Bedding Part 1: Comparing Materials

Rating:
5/5,
  1. mymilliefleur
    For some of us sand and concrete are just too expensive, stressful, and a big commitment, But there
    are other alternatives, some coming at no cost. This time of year especially, good clean bedding is a
    must. In this two part series I will be covering bedding, different types, maintaining it, and Keeping it
    dry and healthy and fresh. Here are the materials I have used.

    Bedding types:
    Straw


    1000.jpg

    Pros: Readily available, easy to fork up afterward, makes great compost later on.
    Cons: Can be hard to spread, course, dusty, can harbor pests.

    Because it is course and often dusty, it is not an ideal bedding to use inside your coop, especially
    if it is poorly ventilated. Since most straw still contains grain, chickens love to scratch in it. Putting a bale of
    straw in you coop or run is a good way to help with boredom. Because it is so course, straw can
    also be great for controlling mud in and around your run. Some people report having more lice and
    mite problems while using straw because of its tube like structure can be a prefect breeding ground
    for these and other pests. It is also much to course for comfortable nesting boxes.
    My rating
    For interior use:
    ✯✯
    Exterior use: ✯✯✯✯
    Nest boxes:

    LL.jpg
    Hay

    1000.jpg

    Pros: Readily available, soft, easy to fork and spread, mats together well.
    Cons: Can be dusty, moldy, and expensive.

    High quality hay can add an excellent fresh smell too your coop and run, but like straw, I would not recommend using
    it unless your coop is well ventilated as even the best hay can be very dusty. It can be excellent for open runs though,
    but is not as good for mud control as straw. It is great for nest boxes, especially if you
    have screened bottoms, where shavings are not an option. Also it mats together well, making cleaning a breeze.
    Chickens enjoy scratching in it, but be warned, hay contains lots of weed seeds so be careful if you plan to use
    it for compost later on.
    My rating
    Interior use:
    ✯✯✯
    Exterior use: ✯✯✯
    Nest boxes: ✯✯✯✯

    Pine straw

    1000.jpg

    Pros: No dust, smells wonderful, free, Pest resistant.
    Cons: Not available in some places.

    Pine straw are one of my personal favorite bedding materials. They smell wonderful, and are readily available
    in most places for no cost. It is great for inside your coop, especially if it is poorly ventilated as it is dust free.
    Pine straw is great for runs as well, in fact some of us have pine trees already growing in our runs, supplying
    then with fresh bedding with out any work on our part. If you do not have any pine trees on your property,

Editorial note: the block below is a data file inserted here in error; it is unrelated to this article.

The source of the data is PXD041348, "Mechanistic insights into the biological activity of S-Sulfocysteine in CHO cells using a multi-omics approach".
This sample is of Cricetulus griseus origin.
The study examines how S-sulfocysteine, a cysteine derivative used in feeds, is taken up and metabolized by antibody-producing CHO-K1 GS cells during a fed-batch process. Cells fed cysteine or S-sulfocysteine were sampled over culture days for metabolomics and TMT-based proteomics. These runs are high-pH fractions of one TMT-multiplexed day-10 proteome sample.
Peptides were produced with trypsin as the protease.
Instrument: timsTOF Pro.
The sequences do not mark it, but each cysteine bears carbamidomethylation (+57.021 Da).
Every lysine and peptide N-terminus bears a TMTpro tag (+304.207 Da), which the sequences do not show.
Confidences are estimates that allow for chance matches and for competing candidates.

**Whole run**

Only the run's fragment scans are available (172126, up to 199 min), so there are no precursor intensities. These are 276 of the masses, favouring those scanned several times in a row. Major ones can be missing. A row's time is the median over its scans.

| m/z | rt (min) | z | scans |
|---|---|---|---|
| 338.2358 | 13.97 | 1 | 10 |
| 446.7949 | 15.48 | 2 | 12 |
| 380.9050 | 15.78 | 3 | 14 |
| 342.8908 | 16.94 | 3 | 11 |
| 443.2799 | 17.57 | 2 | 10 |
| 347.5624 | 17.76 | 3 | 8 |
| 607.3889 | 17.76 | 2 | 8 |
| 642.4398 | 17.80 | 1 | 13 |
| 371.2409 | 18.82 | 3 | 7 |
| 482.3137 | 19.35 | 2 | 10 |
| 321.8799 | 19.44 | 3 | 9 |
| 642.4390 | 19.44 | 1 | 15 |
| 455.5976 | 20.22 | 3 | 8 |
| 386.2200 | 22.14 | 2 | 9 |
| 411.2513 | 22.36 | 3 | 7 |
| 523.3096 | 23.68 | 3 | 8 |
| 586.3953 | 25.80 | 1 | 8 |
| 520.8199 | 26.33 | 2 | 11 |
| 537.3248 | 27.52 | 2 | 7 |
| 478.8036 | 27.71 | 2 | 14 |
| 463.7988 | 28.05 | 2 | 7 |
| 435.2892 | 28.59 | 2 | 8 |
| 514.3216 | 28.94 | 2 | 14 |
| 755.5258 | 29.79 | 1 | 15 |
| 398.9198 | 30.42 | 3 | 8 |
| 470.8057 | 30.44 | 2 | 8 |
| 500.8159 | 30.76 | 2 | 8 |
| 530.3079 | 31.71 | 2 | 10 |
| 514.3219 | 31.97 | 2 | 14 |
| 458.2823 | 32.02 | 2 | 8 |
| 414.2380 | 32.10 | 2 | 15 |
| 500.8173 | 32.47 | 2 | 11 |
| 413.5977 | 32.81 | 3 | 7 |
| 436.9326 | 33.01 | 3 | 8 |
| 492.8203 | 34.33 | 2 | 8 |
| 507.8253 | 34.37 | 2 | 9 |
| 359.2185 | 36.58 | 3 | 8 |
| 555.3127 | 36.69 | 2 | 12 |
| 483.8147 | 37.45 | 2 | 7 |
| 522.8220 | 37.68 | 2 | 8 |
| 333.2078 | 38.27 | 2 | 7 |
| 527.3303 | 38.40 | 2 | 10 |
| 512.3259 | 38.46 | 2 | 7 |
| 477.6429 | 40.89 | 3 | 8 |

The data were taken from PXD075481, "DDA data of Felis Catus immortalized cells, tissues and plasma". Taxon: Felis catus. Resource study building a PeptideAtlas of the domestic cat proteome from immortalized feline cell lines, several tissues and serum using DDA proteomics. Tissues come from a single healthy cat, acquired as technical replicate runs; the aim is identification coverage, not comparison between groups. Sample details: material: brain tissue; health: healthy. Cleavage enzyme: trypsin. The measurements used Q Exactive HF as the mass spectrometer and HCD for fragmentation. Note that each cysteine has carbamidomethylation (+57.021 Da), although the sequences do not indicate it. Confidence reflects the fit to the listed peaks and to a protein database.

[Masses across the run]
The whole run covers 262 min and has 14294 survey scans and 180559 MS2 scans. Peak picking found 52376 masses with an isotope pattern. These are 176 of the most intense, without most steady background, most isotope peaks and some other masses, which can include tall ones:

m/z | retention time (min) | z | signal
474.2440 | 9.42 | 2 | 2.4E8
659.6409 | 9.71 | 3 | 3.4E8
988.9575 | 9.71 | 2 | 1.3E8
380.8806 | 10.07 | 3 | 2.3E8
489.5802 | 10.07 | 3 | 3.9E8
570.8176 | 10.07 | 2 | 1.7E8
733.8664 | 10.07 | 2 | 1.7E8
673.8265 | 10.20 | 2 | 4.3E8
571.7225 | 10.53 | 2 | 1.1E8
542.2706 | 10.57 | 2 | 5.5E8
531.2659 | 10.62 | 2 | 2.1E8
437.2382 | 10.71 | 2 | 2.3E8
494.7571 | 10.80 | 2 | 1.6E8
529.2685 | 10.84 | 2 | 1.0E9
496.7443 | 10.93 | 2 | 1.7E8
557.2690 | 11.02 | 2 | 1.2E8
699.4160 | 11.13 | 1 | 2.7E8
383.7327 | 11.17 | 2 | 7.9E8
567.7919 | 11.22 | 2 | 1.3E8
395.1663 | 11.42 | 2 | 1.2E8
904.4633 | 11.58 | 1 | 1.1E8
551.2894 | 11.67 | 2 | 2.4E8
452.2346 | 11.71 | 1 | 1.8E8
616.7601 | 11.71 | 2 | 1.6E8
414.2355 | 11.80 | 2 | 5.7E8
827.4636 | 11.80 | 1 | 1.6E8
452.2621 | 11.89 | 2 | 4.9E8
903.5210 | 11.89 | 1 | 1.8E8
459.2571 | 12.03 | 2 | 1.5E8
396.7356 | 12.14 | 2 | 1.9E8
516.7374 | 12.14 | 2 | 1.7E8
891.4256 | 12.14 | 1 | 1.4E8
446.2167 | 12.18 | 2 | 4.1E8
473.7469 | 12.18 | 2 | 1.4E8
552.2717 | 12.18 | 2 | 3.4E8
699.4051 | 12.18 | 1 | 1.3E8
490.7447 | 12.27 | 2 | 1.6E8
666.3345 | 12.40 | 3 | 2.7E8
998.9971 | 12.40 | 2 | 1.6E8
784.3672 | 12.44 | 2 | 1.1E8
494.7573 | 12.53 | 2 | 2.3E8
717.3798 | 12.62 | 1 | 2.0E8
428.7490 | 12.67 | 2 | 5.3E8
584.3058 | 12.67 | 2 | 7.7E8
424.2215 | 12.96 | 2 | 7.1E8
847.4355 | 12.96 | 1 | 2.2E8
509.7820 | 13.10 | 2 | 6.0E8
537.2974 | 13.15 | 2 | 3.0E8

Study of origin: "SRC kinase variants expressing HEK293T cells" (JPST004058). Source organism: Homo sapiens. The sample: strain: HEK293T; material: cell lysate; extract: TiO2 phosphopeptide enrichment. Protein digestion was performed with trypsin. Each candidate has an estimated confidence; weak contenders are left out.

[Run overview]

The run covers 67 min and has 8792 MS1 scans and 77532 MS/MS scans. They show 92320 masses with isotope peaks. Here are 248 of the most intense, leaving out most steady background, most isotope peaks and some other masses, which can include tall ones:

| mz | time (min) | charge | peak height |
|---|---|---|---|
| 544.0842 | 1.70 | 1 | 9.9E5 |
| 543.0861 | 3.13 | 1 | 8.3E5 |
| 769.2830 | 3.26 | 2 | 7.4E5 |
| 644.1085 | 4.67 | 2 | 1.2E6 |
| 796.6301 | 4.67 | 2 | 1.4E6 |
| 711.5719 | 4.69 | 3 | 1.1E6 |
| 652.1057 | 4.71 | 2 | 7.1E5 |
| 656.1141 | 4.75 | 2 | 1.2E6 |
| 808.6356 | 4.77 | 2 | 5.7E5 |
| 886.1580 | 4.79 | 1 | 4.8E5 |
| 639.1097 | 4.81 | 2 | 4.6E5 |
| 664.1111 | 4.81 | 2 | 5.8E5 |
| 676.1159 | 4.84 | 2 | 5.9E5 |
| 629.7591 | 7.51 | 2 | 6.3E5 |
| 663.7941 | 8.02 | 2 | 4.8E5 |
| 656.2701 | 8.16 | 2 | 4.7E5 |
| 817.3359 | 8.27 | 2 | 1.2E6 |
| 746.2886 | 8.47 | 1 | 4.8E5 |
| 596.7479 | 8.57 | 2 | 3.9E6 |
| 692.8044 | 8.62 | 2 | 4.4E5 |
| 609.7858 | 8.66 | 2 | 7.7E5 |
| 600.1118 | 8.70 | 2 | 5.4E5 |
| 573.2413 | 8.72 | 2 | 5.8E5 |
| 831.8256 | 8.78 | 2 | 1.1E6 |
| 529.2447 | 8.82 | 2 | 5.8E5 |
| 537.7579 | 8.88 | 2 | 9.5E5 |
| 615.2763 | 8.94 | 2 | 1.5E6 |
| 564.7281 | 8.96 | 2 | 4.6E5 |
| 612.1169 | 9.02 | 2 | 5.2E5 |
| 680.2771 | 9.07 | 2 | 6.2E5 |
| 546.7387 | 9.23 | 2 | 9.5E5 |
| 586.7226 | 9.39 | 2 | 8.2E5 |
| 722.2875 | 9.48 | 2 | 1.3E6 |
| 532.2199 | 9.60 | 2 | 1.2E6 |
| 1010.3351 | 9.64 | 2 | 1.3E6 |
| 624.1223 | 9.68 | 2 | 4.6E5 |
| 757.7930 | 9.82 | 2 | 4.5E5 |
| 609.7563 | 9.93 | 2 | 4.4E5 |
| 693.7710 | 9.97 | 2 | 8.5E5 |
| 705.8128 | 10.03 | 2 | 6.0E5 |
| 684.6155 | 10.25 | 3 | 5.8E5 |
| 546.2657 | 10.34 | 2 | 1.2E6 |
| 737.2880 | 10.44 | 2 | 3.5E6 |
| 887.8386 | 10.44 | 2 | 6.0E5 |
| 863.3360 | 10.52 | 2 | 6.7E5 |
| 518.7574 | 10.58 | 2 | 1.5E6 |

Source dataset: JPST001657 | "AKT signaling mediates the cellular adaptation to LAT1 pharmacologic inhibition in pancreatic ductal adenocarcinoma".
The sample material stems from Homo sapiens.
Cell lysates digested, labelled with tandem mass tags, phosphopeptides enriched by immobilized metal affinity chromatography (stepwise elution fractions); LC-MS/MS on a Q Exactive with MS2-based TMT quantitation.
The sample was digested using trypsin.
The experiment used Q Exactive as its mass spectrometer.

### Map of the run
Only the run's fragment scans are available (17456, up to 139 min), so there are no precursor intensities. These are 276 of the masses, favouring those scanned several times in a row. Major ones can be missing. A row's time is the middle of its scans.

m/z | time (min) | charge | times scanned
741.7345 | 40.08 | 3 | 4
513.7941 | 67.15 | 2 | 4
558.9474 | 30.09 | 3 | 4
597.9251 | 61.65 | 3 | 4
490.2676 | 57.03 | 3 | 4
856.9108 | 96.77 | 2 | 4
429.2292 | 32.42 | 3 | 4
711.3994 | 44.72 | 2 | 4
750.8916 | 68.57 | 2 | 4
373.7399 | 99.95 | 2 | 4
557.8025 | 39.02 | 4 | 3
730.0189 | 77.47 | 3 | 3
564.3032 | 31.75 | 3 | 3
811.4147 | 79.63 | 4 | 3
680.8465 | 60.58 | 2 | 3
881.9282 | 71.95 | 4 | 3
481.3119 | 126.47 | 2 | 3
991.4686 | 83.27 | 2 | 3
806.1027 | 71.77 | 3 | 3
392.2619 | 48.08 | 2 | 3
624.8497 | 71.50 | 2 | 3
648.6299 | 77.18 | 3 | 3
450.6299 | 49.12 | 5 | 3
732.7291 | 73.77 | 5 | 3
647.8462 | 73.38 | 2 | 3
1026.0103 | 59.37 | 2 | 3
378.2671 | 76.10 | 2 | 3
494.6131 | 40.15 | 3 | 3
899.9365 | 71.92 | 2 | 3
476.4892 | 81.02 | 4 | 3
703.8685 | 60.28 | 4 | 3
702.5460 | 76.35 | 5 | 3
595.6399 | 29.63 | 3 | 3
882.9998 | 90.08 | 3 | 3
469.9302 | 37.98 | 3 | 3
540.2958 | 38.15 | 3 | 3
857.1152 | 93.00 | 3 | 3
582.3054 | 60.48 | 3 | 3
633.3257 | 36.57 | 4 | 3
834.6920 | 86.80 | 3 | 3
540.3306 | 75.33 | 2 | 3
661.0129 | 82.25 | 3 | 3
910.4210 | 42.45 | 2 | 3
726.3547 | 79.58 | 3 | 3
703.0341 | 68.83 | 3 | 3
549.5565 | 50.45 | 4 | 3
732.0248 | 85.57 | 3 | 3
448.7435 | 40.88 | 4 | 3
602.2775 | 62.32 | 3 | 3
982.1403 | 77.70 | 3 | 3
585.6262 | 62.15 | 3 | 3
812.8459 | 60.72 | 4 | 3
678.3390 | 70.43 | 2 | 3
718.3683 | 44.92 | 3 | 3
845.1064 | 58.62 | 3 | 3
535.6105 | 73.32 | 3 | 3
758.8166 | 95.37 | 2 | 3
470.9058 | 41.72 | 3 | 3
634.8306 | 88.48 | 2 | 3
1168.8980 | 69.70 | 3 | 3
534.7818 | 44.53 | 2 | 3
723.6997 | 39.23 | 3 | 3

don't despair. There are many people with pine trees in their yards who would be happy to have them raked
    up for free. Pine straw is ok for nest boxes, but not the most comfortable thing.
    My rating
    Interior:
    ✯✯✯✯✯
    Exterior: ✯✯✯✯
    Nest boxes: ✯✯✯

    1000.jpg
    Pine shavings

    LL.jpg

    Pros: Readily available, easy to spread, absorbent, great for brooders, pest resistant.
    Cons: Can be dusty, hard to clean up later.

    Pine shavings are easy to spread, and readily available, making them very stress free which is nice.
    They aren't so good for large runs though, especially as they readily sink in to the mud. They are
    good for nest boxes as long as you have a solid bottom. For brooders though, they are one of the
    best materials to use, since they are fine, and there is nothing for the chicks to get caught on
    (a problem with using hay are straw). Be careful not to use shavings that are too fine though, as the
    chicks may try to eat them. You can buy shavings at your local feed or hardware store,
    or possibly find free/cheap shavings at a near by saw mill.
    My rating
    Interior:
    ★★★★
    Exterior: ★★★
    Nest boxes: ★★★

    LL.jpg
    Leaves

    1000.jpg

    Pros: Free and readily available, No dust.
    Cons: blow around a lot, hard to clean up later.

    Because they are free and almost everyone has them in their yard, leaves are a pretty obvious thing to
    use for bedding. Problem is, they like to blow around. Put them on one end of your coop, and they will
    soon be scratched to the lowest end. For runs though, a load of leaves can be very beneficial, as
    the chickens love scratching in them, gobbling up the worms and slugs that inevitably will find.
    Throw a hand full of leaves in your brooder and you will have very happy chicks.
    Also, leaves are nice and comfy, great for nest boxes.
    My rating
    Interior:
    ★★
    Exterior: ★★★
    Nest boxes: ★★★★

    1000.jpg
    Wood chips

    1000.jpg

    Pros: Cheap or free, no dust, absorbent, pest resistant.
    Cons: Can be hard to find, hard to clean up later.

    Wood chips or shredded trees, can make great bedding. They are dust free, and the chickens cannot
    scratch them around like they can with other light materials like hay, leaves, or grass clippings.
    Wood chips contain the whole tree, leaves, twigs and all, and makes fantastic mulch if let rot down. It is also great
    for muddy pathways and runs. Finding wood chips can be hard. Your local electric company cuts and shreds
    loads of wood chips every day if you are interested in getting large quantity's of them. Since wood chips are often
    filled with large sticks and twigs, they are not good for nest boxes.
    My rating
    Interior:
    ★★★★★
    Exterior: ★★★★★
    Nest boxes:

    1000.jpg
    Grass clippings

    1000.jpg

    Pros: Free, smells good, chickens favorite.
    Cons: Tough grasses can get stuck in chickens throats.

    Grass clippings can be great bedding for your coop. Especially since chickens love to scratch and eat them